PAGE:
I could write volumes about how Inherent Vice is one of the most unique and engaging and just plain entertaining movies out right now, but, to be frank, this is one experience that you’re just going to have to see for yourself to believe.

Rating: 4.5 out of 5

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Broken City Review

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The social atmosphere in which Broken City finds itself upon release is one marked by a general antipathy towards the political sphere with the presidential elections in the US having recently concluded. The raw animosity and bitterness among politicians is, in some respects, infectious, especially after having been subjected to nearly an entire year of campaigning. It seems only natural that a film which centers around political conflict may wish to capitalize on American sensibilities during such a time. The denunciation of the whole “it’s legal if you don’t get caught” attitude of politicians is, although painfully safe, a sentiment that the vast majority of moviegoers can get behind.

Rejoining the cinematic fray after 3 years of inactivity is Book of Eli director Alan Hughes. Direction is, for the most part, solid, though nothing to write home about, with tight action sequences worthy of Taken or one of the Bourne movies. Worthy of note, however, is that Hughes and company seem to focusing much more on the “drama” aspect of this crime-drama, to the point where it becomes more reminiscent a courtroom thriller on television than the cinematic crime-dramas, usually bursting at the seams with action, that we’ve been accustomed to.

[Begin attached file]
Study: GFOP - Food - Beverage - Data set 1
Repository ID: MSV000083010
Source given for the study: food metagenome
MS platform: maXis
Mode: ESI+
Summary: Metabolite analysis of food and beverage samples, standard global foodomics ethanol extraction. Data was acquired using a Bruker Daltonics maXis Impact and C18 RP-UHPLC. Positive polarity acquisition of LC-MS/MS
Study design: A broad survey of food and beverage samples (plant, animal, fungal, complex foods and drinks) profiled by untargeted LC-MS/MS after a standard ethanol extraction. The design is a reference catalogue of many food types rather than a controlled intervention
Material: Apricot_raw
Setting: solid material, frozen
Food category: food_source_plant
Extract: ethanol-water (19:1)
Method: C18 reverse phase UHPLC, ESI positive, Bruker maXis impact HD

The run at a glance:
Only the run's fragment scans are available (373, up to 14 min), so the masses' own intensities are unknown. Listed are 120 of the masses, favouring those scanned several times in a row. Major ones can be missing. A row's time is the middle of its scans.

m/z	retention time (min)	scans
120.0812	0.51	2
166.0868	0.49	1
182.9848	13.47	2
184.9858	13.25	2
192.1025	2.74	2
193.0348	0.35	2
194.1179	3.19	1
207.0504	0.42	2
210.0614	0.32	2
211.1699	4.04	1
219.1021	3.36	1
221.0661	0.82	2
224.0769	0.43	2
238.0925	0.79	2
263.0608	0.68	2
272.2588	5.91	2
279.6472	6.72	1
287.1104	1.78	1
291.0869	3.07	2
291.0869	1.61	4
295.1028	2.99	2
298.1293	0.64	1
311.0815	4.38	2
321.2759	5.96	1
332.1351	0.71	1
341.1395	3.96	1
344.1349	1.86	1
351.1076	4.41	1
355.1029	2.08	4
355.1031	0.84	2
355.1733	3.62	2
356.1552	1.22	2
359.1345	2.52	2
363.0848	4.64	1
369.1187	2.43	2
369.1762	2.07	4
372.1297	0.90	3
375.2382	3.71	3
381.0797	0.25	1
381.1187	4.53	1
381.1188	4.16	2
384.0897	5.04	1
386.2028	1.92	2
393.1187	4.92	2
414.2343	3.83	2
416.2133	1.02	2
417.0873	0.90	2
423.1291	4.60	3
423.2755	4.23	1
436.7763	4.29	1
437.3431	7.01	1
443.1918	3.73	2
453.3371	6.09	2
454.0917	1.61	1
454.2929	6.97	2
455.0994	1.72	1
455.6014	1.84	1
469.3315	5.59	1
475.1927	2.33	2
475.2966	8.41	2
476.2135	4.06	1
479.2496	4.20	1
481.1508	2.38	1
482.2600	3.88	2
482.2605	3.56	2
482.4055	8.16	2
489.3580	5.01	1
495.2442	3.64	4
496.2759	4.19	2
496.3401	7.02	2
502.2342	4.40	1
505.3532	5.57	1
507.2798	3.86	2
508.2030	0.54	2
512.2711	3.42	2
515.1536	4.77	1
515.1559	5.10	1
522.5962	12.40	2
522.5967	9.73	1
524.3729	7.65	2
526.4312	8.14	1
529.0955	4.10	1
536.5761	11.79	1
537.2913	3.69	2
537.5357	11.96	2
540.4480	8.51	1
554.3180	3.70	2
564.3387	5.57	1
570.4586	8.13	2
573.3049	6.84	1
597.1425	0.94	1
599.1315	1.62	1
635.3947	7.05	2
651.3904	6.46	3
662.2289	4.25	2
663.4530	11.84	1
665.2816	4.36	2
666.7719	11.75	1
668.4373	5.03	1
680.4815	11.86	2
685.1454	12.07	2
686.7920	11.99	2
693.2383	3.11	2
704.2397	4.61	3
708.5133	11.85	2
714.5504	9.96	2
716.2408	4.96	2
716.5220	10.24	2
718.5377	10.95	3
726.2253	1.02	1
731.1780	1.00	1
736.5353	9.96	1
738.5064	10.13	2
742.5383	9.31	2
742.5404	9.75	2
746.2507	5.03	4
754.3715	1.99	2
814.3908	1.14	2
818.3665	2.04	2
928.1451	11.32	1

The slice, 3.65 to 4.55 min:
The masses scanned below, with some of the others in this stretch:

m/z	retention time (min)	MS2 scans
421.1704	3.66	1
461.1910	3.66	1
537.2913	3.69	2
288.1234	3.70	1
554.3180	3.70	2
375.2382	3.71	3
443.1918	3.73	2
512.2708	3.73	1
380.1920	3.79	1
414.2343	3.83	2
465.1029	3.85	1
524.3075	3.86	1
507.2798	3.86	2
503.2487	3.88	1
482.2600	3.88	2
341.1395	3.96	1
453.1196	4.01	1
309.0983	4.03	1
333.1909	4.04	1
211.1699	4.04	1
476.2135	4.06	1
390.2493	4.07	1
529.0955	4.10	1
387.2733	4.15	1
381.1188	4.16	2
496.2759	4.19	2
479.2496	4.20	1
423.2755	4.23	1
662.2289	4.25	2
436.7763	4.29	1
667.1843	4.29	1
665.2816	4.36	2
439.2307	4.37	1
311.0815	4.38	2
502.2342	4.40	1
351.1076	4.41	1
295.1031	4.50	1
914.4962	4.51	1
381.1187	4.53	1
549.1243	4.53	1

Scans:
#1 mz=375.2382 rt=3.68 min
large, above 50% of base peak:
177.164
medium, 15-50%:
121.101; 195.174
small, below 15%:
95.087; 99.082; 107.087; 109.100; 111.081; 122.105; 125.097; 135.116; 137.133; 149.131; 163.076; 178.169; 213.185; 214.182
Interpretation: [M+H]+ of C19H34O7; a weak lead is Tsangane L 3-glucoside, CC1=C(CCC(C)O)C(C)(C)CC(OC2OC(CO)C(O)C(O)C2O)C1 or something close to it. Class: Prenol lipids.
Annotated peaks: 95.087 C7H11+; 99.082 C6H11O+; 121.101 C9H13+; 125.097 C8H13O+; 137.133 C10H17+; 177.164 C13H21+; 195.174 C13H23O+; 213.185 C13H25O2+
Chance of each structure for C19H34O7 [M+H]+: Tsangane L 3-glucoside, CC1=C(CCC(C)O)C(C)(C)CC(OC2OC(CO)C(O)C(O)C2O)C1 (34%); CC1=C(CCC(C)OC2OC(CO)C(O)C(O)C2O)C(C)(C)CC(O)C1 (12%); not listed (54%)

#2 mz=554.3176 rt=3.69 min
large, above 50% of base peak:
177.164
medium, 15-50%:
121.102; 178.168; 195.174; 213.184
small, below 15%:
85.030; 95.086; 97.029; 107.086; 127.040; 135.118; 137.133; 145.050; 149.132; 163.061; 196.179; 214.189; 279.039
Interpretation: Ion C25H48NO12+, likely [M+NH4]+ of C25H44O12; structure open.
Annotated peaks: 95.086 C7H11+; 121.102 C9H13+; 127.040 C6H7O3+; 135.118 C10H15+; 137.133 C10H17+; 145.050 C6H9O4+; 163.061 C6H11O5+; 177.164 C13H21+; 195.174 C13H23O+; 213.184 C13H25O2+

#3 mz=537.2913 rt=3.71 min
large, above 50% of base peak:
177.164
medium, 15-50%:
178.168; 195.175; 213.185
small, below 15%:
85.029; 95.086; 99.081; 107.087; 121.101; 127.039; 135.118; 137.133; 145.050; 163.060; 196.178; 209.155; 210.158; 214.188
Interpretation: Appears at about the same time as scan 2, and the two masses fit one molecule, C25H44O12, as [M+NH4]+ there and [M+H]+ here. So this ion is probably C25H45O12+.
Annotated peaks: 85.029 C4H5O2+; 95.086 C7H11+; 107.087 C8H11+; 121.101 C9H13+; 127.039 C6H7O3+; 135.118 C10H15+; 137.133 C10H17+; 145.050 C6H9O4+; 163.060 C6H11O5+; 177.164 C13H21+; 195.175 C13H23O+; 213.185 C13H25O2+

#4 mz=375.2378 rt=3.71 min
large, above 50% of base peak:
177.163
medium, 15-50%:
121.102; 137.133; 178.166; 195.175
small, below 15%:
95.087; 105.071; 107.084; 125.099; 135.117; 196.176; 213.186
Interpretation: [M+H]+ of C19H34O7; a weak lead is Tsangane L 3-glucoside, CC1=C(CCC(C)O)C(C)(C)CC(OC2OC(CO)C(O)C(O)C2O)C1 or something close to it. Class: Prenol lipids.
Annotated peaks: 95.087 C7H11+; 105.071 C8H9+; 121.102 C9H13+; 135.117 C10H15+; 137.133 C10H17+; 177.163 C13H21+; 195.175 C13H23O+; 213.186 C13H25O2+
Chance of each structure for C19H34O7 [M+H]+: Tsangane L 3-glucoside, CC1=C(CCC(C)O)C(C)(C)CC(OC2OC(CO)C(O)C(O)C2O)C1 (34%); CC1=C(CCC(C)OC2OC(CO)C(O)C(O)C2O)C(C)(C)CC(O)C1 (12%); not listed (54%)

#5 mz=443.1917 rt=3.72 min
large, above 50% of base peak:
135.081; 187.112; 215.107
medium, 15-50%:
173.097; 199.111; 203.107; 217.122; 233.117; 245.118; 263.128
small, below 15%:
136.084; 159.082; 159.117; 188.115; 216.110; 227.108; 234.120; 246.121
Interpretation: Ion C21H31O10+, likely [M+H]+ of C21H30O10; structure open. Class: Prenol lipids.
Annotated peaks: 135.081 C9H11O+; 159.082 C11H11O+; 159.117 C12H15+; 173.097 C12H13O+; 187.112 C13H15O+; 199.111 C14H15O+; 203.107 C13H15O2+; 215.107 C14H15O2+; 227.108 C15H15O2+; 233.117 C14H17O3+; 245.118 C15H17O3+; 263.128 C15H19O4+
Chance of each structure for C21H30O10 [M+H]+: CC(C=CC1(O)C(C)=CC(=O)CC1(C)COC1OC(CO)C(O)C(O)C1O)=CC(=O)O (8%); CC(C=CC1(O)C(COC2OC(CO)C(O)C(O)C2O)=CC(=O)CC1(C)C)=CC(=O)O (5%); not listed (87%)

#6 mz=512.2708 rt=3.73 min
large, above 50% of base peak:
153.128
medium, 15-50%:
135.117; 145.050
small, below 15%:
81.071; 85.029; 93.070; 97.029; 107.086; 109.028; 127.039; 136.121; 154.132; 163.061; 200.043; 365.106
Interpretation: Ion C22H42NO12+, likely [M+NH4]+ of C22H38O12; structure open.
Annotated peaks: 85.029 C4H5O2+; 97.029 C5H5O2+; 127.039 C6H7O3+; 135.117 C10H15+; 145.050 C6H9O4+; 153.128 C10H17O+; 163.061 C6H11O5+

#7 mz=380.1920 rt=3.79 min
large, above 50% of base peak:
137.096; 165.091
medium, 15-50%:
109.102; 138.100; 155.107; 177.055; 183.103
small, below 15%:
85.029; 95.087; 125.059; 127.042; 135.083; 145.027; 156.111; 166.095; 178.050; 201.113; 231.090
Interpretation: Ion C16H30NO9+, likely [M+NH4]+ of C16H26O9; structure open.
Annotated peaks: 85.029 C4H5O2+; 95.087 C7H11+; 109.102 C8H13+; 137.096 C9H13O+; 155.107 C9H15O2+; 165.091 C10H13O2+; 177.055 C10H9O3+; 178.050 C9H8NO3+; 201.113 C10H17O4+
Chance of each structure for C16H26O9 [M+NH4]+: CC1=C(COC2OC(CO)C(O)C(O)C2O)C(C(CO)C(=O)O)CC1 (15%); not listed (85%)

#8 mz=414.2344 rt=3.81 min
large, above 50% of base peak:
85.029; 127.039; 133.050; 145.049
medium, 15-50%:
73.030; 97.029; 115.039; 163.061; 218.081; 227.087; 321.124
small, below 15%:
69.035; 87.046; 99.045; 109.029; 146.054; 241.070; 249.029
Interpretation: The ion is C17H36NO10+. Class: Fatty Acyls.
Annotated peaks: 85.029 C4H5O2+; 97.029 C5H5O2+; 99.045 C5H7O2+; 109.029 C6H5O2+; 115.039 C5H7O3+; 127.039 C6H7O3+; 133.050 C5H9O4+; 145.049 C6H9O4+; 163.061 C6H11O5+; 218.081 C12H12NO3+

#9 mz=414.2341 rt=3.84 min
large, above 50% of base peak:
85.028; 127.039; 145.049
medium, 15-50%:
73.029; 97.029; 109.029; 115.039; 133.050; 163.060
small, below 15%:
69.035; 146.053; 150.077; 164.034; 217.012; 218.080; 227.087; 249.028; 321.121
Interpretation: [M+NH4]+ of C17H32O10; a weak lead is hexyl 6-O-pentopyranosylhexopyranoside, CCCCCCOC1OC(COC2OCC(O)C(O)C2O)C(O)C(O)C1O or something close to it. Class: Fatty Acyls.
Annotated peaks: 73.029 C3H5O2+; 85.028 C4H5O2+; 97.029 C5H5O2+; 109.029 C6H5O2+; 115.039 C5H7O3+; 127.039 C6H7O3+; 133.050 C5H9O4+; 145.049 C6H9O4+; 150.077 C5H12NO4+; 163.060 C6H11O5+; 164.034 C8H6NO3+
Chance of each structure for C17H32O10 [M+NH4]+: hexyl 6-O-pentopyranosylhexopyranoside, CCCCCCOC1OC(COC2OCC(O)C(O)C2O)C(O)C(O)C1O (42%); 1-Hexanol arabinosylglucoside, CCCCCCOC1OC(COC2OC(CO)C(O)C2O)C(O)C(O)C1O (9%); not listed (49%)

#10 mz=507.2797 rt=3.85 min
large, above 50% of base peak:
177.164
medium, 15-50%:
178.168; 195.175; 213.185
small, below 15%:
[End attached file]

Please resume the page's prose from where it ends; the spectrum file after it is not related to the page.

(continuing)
Starring, Mark Wahlberg, in the same role he’s been type cast for since day one, as the rough around the edges but ultimately lovable everyman Billy Taggart, as well as Russell Crowe portraying deliciously punchable baddie, Mayor Hostetler. Thankfully, Crowe proves that he can still act after his role in Le Mis, (which many took issue with, but I found to be perfectly serviceable) and steal every scene he’s in, even compared to Wahlberg’s own adequate but frankly bland performance. It is blandness, in many ways, that kills this otherwise quality production and which holds the power to make a potentially decent film bad and a potentially great film pretentious. But yes, I still think Joaquin Phoenix should win best actor.

Historically, Hughes has struggled enormously with the concept of incorporating subtlety into his films. In Book of Eli, for instance, the Macguffin purported to have the power to save civilization from the brink of collapse amid the post-apocalyptic ruin turns out to be a literal copy of the Bible. Any particular message you were trying to drive home there, sir? Likewise, the two-party election which serves as the backdrop for most of the conflict in the film is so heavy handed that we’re beaten mercilessly about the head and shoulders over what side we’re supposed to be on. Now, this isn’t such a bad thing in itself, but when the only other positive thing the film has going for it is Crowe’s Koch-esque, villainous swagger, I start to worry. Additionally, the plot point that eventually contributed to the film’s downfall is Taggart’s motivation for not getting the hell out of Dodge when he had the chance. As the situation gradually worsens, Taggart is left with literally no reason to stay in the city as he no longer has relationship obligations nor financial interests aside from professional curiosity, which can only take you so far when people are shooting at you. Are we supposed to simply chalk it up to sheer obstinate stupidity? When the protagonist can just as easily make himself scarce without any real loss, something has gone wrong.

I understand what Hughes was trying to do by shaking up the contemporary view of a crime drama, it’s just that it was a general failure. For all the things that the film does right, mainly with casting, I can’t invest myself in the the struggle onscreen when character motivation, which would have realistically added the necessarily crucial drama, are so muddled and incomprehensible. In the end, my faith in Crowe and Wahlberg remains justified, though my faith in Hughes’ team does not.